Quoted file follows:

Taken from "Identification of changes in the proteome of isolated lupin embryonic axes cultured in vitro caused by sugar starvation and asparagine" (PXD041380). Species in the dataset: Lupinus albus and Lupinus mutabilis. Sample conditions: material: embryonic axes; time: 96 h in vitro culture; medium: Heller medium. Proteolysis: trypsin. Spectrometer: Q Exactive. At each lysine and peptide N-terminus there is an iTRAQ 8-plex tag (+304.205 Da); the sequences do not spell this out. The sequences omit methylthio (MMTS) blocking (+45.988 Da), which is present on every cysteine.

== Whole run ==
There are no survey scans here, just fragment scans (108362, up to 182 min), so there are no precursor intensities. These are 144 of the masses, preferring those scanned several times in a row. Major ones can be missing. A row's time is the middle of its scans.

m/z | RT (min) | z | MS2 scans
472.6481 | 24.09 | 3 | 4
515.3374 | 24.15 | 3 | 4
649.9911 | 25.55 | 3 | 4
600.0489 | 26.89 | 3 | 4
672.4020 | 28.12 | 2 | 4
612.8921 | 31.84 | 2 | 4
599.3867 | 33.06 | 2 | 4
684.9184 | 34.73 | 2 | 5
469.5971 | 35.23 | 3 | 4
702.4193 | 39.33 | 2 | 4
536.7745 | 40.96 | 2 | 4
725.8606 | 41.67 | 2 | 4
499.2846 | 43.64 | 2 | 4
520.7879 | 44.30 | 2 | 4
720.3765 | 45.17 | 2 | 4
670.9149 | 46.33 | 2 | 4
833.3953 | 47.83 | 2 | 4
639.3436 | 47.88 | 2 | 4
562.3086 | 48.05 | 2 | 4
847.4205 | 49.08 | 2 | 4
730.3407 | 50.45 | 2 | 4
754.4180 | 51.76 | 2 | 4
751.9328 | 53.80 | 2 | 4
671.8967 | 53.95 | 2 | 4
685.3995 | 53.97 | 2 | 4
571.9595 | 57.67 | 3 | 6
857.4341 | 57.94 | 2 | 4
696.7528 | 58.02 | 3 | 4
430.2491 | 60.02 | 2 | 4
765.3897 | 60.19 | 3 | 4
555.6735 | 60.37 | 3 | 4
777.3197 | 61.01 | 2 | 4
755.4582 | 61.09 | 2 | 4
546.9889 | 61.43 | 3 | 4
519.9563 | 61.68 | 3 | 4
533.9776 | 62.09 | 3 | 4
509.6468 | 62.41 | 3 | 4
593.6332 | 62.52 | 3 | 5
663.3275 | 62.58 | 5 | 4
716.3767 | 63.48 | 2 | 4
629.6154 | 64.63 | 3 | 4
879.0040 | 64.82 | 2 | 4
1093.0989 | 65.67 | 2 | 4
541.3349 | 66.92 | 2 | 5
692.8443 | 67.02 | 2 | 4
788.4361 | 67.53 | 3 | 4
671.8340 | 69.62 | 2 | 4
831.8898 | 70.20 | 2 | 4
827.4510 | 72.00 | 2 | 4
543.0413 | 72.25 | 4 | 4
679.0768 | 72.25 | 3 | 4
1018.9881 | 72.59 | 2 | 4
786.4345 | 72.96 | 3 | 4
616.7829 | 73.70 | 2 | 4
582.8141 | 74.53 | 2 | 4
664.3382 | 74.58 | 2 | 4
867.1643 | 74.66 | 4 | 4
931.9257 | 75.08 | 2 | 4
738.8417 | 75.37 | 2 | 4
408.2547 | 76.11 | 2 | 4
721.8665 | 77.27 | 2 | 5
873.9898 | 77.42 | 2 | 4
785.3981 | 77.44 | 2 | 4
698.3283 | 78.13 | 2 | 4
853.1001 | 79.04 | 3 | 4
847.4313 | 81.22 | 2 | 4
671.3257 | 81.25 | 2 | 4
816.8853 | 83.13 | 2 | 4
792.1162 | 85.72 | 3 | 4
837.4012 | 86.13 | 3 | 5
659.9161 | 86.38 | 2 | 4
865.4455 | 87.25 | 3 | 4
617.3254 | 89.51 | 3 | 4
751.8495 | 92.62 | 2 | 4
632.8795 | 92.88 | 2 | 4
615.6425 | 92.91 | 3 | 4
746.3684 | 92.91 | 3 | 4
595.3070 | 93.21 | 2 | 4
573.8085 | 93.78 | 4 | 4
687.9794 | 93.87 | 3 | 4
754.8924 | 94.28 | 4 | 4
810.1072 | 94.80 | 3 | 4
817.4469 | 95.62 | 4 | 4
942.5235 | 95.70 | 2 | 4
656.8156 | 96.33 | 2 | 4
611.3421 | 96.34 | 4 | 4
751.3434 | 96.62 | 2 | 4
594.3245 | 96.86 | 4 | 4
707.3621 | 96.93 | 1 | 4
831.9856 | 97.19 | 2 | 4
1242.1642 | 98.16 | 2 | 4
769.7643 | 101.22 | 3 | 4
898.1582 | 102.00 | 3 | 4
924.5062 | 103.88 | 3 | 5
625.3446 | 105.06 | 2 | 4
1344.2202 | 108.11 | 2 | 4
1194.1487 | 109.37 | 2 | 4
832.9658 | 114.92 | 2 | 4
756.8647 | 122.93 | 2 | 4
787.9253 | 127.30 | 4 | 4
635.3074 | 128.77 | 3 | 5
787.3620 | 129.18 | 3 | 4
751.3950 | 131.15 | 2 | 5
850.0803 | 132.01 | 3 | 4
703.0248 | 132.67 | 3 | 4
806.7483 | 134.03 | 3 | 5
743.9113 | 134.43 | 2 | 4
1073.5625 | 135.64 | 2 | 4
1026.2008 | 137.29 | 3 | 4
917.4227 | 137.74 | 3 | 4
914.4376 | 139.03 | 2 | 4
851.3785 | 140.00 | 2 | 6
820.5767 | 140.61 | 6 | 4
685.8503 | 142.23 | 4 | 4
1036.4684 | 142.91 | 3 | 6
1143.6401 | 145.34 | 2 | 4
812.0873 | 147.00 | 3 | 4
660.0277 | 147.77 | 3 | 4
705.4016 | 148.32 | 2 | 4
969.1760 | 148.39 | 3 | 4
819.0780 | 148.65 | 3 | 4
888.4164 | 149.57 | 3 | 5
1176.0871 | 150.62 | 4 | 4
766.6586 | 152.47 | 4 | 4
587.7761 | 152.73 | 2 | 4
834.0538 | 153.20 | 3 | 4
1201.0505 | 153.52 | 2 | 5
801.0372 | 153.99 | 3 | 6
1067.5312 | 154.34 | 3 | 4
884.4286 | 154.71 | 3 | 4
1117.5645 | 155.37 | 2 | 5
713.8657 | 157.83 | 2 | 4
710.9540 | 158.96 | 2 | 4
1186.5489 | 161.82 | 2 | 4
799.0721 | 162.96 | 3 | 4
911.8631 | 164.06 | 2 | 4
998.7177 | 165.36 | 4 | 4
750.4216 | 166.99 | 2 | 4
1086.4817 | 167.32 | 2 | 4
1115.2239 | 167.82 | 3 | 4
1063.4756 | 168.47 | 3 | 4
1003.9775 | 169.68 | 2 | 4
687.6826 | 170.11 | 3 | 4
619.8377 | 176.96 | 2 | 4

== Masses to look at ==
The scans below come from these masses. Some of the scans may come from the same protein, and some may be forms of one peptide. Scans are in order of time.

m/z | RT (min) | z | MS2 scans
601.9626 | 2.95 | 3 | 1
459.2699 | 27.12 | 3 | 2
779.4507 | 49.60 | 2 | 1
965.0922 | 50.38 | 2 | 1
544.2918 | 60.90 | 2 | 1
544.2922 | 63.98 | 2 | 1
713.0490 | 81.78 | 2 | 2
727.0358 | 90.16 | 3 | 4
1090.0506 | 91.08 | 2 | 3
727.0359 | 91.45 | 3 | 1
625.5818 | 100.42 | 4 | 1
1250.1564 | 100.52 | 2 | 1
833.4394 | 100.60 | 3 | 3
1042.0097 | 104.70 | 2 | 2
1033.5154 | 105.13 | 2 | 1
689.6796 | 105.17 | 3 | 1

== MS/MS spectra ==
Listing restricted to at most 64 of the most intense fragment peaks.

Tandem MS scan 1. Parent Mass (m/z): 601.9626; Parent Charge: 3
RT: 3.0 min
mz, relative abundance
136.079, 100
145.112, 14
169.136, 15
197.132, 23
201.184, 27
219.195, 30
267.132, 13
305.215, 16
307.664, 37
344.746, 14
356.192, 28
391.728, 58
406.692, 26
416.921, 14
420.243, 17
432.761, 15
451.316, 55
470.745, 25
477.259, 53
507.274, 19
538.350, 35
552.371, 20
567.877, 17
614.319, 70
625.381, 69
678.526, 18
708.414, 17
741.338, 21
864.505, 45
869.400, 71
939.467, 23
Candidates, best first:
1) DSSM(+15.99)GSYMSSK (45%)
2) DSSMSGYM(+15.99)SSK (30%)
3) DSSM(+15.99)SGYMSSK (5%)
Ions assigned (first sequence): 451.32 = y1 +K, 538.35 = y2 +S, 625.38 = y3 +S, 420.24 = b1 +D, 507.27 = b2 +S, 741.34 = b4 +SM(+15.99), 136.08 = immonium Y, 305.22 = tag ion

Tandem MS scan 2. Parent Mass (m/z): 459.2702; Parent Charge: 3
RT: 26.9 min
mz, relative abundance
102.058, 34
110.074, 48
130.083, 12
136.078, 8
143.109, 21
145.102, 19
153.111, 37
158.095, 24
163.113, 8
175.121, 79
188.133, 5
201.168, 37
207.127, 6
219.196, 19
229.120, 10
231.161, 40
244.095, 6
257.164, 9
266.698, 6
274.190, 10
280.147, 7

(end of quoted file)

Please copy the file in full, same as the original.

Taken from "Identification of changes in the proteome of isolated lupin embryonic axes cultured in vitro caused by sugar starvation and asparagine" (PXD041380). Species in the dataset: Lupinus albus and Lupinus mutabilis. Sample conditions: material: embryonic axes; time: 96 h in vitro culture; medium: Heller medium. Proteolysis: trypsin. Spectrometer: Q Exactive. At each lysine and peptide N-terminus there is an iTRAQ 8-plex tag (+304.205 Da); the sequences do not spell this out. The sequences omit methylthio (MMTS) blocking (+45.988 Da), which is present on every cysteine.

== Whole run ==
There are no survey scans here, just fragment scans (108362, up to 182 min), so there are no precursor intensities. These are 144 of the masses, preferring those scanned several times in a row. Major ones can be missing. A row's time is the middle of its scans.

m/z | RT (min) | z | MS2 scans
472.6481 | 24.09 | 3 | 4
515.3374 | 24.15 | 3 | 4
649.9911 | 25.55 | 3 | 4
600.0489 | 26.89 | 3 | 4
672.4020 | 28.12 | 2 | 4
612.8921 | 31.84 | 2 | 4
599.3867 | 33.06 | 2 | 4
684.9184 | 34.73 | 2 | 5
469.5971 | 35.23 | 3 | 4
702.4193 | 39.33 | 2 | 4
536.7745 | 40.96 | 2 | 4
725.8606 | 41.67 | 2 | 4
499.2846 | 43.64 | 2 | 4
520.7879 | 44.30 | 2 | 4
720.3765 | 45.17 | 2 | 4
670.9149 | 46.33 | 2 | 4
833.3953 | 47.83 | 2 | 4
639.3436 | 47.88 | 2 | 4
562.3086 | 48.05 | 2 | 4
847.4205 | 49.08 | 2 | 4
730.3407 | 50.45 | 2 | 4
754.4180 | 51.76 | 2 | 4
751.9328 | 53.80 | 2 | 4
671.8967 | 53.95 | 2 | 4
685.3995 | 53.97 | 2 | 4
571.9595 | 57.67 | 3 | 6
857.4341 | 57.94 | 2 | 4
696.7528 | 58.02 | 3 | 4
430.2491 | 60.02 | 2 | 4
765.3897 | 60.19 | 3 | 4
555.6735 | 60.37 | 3 | 4
777.3197 | 61.01 | 2 | 4
755.4582 | 61.09 | 2 | 4
546.9889 | 61.43 | 3 | 4
519.9563 | 61.68 | 3 | 4
533.9776 | 62.09 | 3 | 4
509.6468 | 62.41 | 3 | 4
593.6332 | 62.52 | 3 | 5
663.3275 | 62.58 | 5 | 4
716.3767 | 63.48 | 2 | 4
629.6154 | 64.63 | 3 | 4
879.0040 | 64.82 | 2 | 4
1093.0989 | 65.67 | 2 | 4
541.3349 | 66.92 | 2 | 5
692.8443 | 67.02 | 2 | 4
788.4361 | 67.53 | 3 | 4
671.8340 | 69.62 | 2 | 4
831.8898 | 70.20 | 2 | 4
827.4510 | 72.00 | 2 | 4
543.0413 | 72.25 | 4 | 4
679.0768 | 72.25 | 3 | 4
1018.9881 | 72.59 | 2 | 4
786.4345 | 72.96 | 3 | 4
616.7829 | 73.70 | 2 | 4
582.8141 | 74.53 | 2 | 4
664.3382 | 74.58 | 2 | 4
867.1643 | 74.66 | 4 | 4
931.9257 | 75.08 | 2 | 4
738.8417 | 75.37 | 2 | 4
408.2547 | 76.11 | 2 | 4
721.8665 | 77.27 | 2 | 5
873.9898 | 77.42 | 2 | 4
785.3981 | 77.44 | 2 | 4
698.3283 | 78.13 | 2 | 4
853.1001 | 79.04 | 3 | 4
847.4313 | 81.22 | 2 | 4
671.3257 | 81.25 | 2 | 4
816.8853 | 83.13 | 2 | 4
792.1162 | 85.72 | 3 | 4
837.4012 | 86.13 | 3 | 5
659.9161 | 86.38 | 2 | 4
865.4455 | 87.25 | 3 | 4
617.3254 | 89.51 | 3 | 4
751.8495 | 92.62 | 2 | 4
632.8795 | 92.88 | 2 | 4
615.6425 | 92.91 | 3 | 4
746.3684 | 92.91 | 3 | 4
595.3070 | 93.21 | 2 | 4
573.8085 | 93.78 | 4 | 4
687.9794 | 93.87 | 3 | 4
754.8924 | 94.28 | 4 | 4
810.1072 | 94.80 | 3 | 4
817.4469 | 95.62 | 4 | 4
942.5235 | 95.70 | 2 | 4
656.8156 | 96.33 | 2 | 4
611.3421 | 96.34 | 4 | 4
751.3434 | 96.62 | 2 | 4
594.3245 | 96.86 | 4 | 4
707.3621 | 96.93 | 1 | 4
831.9856 | 97.19 | 2 | 4
1242.1642 | 98.16 | 2 | 4
769.7643 | 101.22 | 3 | 4
898.1582 | 102.00 | 3 | 4
924.5062 | 103.88 | 3 | 5
625.3446 | 105.06 | 2 | 4
1344.2202 | 108.11 | 2 | 4
1194.1487 | 109.37 | 2 | 4
832.9658 | 114.92 | 2 | 4
756.8647 | 122.93 | 2 | 4
787.9253 | 127.30 | 4 | 4
635.3074 | 128.77 | 3 | 5
787.3620 | 129.18 | 3 | 4
751.3950 | 131.15 | 2 | 5
850.0803 | 132.01 | 3 | 4
703.0248 | 132.67 | 3 | 4
806.7483 | 134.03 | 3 | 5
743.9113 | 134.43 | 2 | 4
1073.5625 | 135.64 | 2 | 4
1026.2008 | 137.29 | 3 | 4
917.4227 | 137.74 | 3 | 4
914.4376 | 139.03 | 2 | 4
851.3785 | 140.00 | 2 | 6
820.5767 | 140.61 | 6 | 4
685.8503 | 142.23 | 4 | 4
1036.4684 | 142.91 | 3 | 6
1143.6401 | 145.34 | 2 | 4
812.0873 | 147.00 | 3 | 4
660.0277 | 147.77 | 3 | 4
705.4016 | 148.32 | 2 | 4
969.1760 | 148.39 | 3 | 4
819.0780 | 148.65 | 3 | 4
888.4164 | 149.57 | 3 | 5
1176.0871 | 150.62 | 4 | 4
766.6586 | 152.47 | 4 | 4
587.7761 | 152.73 | 2 | 4
834.0538 | 153.20 | 3 | 4
1201.0505 | 153.52 | 2 | 5
801.0372 | 153.99 | 3 | 6
1067.5312 | 154.34 | 3 | 4
884.4286 | 154.71 | 3 | 4
1117.5645 | 155.37 | 2 | 5
713.8657 | 157.83 | 2 | 4
710.9540 | 158.96 | 2 | 4
1186.5489 | 161.82 | 2 | 4
799.0721 | 162.96 | 3 | 4
911.8631 | 164.06 | 2 | 4
998.7177 | 165.36 | 4 | 4
750.4216 | 166.99 | 2 | 4
1086.4817 | 167.32 | 2 | 4
1115.2239 | 167.82 | 3 | 4
1063.4756 | 168.47 | 3 | 4
1003.9775 | 169.68 | 2 | 4
687.6826 | 170.11 | 3 | 4
619.8377 | 176.96 | 2 | 4

== Masses to look at ==
The scans below come from these masses. Some of the scans may come from the same protein, and some may be forms of one peptide. Scans are in order of time.

m/z | RT (min) | z | MS2 scans
601.9626 | 2.95 | 3 | 1
459.2699 | 27.12 | 3 | 2
779.4507 | 49.60 | 2 | 1
965.0922 | 50.38 | 2 | 1
544.2918 | 60.90 | 2 | 1
544.2922 | 63.98 | 2 | 1
713.0490 | 81.78 | 2 | 2
727.0358 | 90.16 | 3 | 4
1090.0506 | 91.08 | 2 | 3
727.0359 | 91.45 | 3 | 1
625.5818 | 100.42 | 4 | 1
1250.1564 | 100.52 | 2 | 1
833.4394 | 100.60 | 3 | 3
1042.0097 | 104.70 | 2 | 2
1033.5154 | 105.13 | 2 | 1
689.6796 | 105.17 | 3 | 1

== MS/MS spectra ==
Listing restricted to at most 64 of the most intense fragment peaks.

Tandem MS scan 1. Parent Mass (m/z): 601.9626; Parent Charge: 3
RT: 3.0 min
mz, relative abundance
136.079, 100
145.112, 14
169.136, 15
197.132, 23
201.184, 27
219.195, 30
267.132, 13
305.215, 16
307.664, 37
344.746, 14
356.192, 28
391.728, 58
406.692, 26
416.921, 14
420.243, 17
432.761, 15
451.316, 55
470.745, 25
477.259, 53
507.274, 19
538.350, 35
552.371, 20
567.877, 17
614.319, 70
625.381, 69
678.526, 18
708.414, 17
741.338, 21
864.505, 45
869.400, 71
939.467, 23
Candidates, best first:
1) DSSM(+15.99)GSYMSSK (45%)
2) DSSMSGYM(+15.99)SSK (30%)
3) DSSM(+15.99)SGYMSSK (5%)
Ions assigned (first sequence): 451.32 = y1 +K, 538.35 = y2 +S, 625.38 = y3 +S, 420.24 = b1 +D, 507.27 = b2 +S, 741.34 = b4 +SM(+15.99), 136.08 = immonium Y, 305.22 = tag ion

Tandem MS scan 2. Parent Mass (m/z): 459.2702; Parent Charge: 3
RT: 26.9 min
mz, relative abundance
102.058, 34
110.074, 48
130.083, 12
136.078, 8
143.109, 21
145.102, 19
153.111, 37
158.095, 24
163.113, 8
175.121, 79
188.133, 5
201.168, 37
207.127, 6
219.196, 19
229.120, 10
231.161, 40
244.095, 6
257.164, 9
266.698, 6
274.190, 10
280.147, 7